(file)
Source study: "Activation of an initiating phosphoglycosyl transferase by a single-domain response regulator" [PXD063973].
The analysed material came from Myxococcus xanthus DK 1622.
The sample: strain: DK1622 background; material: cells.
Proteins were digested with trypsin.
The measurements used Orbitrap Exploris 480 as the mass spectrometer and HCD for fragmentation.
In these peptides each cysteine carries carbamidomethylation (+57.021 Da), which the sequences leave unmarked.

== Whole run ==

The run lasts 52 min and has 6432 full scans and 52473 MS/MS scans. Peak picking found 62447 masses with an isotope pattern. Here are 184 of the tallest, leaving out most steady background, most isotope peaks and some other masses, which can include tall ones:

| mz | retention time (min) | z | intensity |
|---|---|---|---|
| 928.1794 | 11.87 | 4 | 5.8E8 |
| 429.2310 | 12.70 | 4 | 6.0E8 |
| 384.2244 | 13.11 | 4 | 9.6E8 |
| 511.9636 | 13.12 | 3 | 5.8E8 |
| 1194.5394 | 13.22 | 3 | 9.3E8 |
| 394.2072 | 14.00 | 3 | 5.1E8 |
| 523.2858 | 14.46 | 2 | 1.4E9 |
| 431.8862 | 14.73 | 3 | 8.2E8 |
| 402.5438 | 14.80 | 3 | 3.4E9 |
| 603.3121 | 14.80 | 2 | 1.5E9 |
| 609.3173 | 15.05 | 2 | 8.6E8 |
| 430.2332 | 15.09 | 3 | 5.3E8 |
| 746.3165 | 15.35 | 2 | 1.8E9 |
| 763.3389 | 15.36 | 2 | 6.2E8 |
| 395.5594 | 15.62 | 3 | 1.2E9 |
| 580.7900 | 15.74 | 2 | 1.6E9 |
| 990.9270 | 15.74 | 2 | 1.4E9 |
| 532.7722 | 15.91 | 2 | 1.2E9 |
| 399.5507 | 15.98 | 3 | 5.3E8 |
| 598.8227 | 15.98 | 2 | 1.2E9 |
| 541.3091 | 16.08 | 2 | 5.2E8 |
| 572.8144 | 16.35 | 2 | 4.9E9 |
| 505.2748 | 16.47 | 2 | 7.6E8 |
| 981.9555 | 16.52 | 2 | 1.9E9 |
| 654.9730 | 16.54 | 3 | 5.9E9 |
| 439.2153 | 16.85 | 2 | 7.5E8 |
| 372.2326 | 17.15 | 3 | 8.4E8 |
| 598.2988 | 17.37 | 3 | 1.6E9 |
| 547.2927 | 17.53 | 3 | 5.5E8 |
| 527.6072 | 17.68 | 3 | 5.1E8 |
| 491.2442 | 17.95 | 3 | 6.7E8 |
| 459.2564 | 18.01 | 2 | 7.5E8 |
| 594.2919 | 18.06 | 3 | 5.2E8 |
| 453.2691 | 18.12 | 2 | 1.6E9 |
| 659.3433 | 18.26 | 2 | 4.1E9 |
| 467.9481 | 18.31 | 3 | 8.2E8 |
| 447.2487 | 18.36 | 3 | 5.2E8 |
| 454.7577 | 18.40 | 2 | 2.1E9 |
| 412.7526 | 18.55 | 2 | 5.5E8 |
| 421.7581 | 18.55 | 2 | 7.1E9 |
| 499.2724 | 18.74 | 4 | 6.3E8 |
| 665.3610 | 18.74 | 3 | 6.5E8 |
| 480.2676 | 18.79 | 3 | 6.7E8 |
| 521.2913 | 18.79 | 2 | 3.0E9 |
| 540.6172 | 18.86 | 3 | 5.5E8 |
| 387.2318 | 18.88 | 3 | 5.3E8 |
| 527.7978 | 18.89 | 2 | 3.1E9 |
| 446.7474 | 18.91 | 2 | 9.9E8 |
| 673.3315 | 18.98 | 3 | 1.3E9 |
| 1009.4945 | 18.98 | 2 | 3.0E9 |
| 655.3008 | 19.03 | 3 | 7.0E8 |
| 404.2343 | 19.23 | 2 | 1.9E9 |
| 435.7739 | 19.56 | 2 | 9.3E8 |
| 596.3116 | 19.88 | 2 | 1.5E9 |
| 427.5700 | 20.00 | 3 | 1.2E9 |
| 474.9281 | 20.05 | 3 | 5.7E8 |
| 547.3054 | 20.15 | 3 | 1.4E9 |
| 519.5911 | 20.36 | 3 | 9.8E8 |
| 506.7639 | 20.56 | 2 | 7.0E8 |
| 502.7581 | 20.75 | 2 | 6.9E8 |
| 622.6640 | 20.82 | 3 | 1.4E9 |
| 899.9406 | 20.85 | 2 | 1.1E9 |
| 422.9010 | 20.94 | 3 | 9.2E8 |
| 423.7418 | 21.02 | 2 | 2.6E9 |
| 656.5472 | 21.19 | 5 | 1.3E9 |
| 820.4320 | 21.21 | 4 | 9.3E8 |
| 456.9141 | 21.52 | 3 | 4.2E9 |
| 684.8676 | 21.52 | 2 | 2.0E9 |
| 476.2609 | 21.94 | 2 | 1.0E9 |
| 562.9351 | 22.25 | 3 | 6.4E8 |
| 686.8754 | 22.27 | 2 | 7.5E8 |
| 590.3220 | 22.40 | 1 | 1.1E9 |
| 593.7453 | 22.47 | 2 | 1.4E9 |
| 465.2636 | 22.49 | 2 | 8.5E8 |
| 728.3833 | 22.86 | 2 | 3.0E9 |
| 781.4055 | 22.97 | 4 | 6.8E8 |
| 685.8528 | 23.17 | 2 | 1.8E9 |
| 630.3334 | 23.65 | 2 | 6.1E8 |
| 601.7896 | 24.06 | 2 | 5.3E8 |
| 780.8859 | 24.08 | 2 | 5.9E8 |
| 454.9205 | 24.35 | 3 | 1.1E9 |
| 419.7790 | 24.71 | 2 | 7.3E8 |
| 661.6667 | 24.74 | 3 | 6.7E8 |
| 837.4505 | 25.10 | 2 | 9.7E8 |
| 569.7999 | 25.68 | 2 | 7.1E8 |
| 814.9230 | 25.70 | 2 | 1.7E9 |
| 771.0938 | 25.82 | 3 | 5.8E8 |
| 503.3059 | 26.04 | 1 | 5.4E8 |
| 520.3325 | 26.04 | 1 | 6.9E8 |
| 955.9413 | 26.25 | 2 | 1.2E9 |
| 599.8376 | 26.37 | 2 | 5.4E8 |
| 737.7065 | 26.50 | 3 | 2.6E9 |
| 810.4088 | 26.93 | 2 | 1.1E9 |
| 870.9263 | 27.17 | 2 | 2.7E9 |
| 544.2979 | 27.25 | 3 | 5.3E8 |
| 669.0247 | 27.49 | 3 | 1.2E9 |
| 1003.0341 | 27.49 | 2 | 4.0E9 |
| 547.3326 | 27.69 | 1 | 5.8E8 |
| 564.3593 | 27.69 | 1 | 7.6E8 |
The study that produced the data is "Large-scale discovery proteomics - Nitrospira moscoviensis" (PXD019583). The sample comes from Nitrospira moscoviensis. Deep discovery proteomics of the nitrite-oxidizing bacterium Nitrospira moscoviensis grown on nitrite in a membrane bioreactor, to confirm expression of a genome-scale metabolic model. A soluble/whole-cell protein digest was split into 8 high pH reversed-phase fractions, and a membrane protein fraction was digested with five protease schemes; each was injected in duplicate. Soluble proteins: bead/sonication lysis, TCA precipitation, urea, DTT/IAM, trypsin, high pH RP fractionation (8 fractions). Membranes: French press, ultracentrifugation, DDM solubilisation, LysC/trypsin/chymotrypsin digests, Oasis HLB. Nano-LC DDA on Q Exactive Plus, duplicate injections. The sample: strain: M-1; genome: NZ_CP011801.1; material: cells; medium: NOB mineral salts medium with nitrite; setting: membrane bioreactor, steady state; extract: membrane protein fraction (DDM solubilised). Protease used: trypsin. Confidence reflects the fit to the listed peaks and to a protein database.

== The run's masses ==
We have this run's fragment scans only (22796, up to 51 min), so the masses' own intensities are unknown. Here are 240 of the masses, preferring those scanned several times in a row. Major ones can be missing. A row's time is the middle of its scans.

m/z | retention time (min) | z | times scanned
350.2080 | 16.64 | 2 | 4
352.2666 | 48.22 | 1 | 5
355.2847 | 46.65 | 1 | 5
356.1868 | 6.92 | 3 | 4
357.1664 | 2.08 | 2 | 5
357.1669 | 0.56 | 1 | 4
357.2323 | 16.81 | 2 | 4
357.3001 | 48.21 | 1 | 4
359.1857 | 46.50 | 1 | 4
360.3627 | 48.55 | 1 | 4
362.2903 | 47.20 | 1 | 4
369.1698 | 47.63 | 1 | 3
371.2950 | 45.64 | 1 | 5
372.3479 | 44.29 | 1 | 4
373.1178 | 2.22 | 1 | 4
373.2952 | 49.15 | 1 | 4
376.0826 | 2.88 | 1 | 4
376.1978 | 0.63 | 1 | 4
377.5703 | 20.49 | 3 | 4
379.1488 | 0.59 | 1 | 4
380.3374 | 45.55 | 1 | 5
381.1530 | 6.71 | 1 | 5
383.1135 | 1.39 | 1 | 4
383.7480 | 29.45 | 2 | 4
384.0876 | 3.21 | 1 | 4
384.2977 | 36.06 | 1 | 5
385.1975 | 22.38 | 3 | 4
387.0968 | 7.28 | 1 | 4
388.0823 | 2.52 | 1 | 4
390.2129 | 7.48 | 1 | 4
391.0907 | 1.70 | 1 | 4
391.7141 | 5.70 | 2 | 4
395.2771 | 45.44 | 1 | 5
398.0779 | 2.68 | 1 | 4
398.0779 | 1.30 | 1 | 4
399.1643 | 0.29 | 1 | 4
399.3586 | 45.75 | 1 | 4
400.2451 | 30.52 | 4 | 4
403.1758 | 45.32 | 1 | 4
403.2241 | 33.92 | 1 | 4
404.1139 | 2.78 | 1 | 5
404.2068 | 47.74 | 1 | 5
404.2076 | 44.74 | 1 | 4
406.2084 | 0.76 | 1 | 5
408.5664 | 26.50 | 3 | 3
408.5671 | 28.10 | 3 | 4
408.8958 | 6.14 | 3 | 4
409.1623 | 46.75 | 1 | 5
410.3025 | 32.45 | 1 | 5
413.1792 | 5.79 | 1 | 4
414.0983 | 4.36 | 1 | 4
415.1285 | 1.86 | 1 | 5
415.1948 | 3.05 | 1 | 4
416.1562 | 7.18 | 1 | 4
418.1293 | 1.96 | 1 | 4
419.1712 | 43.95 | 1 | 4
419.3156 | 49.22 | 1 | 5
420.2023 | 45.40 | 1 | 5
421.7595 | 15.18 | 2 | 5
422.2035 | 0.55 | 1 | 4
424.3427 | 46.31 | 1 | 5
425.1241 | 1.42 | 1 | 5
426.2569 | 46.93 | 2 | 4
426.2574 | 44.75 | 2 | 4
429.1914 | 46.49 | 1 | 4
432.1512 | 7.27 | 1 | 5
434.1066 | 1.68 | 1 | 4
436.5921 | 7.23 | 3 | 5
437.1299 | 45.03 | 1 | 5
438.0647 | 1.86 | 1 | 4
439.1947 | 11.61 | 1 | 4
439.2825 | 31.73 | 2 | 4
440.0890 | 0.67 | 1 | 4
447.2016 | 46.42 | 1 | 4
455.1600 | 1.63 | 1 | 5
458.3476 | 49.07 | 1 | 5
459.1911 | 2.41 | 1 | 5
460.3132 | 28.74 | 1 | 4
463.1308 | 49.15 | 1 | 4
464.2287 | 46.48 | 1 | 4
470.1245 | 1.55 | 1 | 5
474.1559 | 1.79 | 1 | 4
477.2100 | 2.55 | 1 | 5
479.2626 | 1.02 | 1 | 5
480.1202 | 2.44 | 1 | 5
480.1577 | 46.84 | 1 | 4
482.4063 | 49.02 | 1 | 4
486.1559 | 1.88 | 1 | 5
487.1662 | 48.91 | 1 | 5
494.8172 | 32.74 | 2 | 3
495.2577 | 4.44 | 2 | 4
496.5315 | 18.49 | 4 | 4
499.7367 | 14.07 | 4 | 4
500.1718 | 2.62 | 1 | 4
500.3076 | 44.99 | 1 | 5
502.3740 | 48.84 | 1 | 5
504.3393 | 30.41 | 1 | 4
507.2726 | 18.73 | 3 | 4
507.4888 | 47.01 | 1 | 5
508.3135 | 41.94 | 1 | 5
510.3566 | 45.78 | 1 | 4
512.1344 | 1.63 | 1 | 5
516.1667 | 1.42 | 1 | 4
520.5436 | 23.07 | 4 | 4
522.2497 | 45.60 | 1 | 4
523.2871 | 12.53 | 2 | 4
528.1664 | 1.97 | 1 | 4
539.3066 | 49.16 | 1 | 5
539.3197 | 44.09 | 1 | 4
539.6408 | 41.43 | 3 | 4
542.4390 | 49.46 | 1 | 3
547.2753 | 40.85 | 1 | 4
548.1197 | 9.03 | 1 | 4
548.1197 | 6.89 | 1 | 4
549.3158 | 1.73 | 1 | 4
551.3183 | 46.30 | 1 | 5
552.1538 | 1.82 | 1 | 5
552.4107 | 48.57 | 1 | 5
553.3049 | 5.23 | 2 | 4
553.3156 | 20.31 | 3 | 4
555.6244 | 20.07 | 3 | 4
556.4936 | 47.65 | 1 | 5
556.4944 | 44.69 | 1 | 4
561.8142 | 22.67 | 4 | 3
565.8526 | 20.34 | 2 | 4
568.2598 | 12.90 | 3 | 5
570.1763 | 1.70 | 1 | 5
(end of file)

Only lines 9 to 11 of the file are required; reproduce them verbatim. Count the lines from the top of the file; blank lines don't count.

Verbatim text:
| mz | retention time (min) | z | intensity |
|---|---|---|---|
| 928.1794 | 11.87 | 4 | 5.8E8 |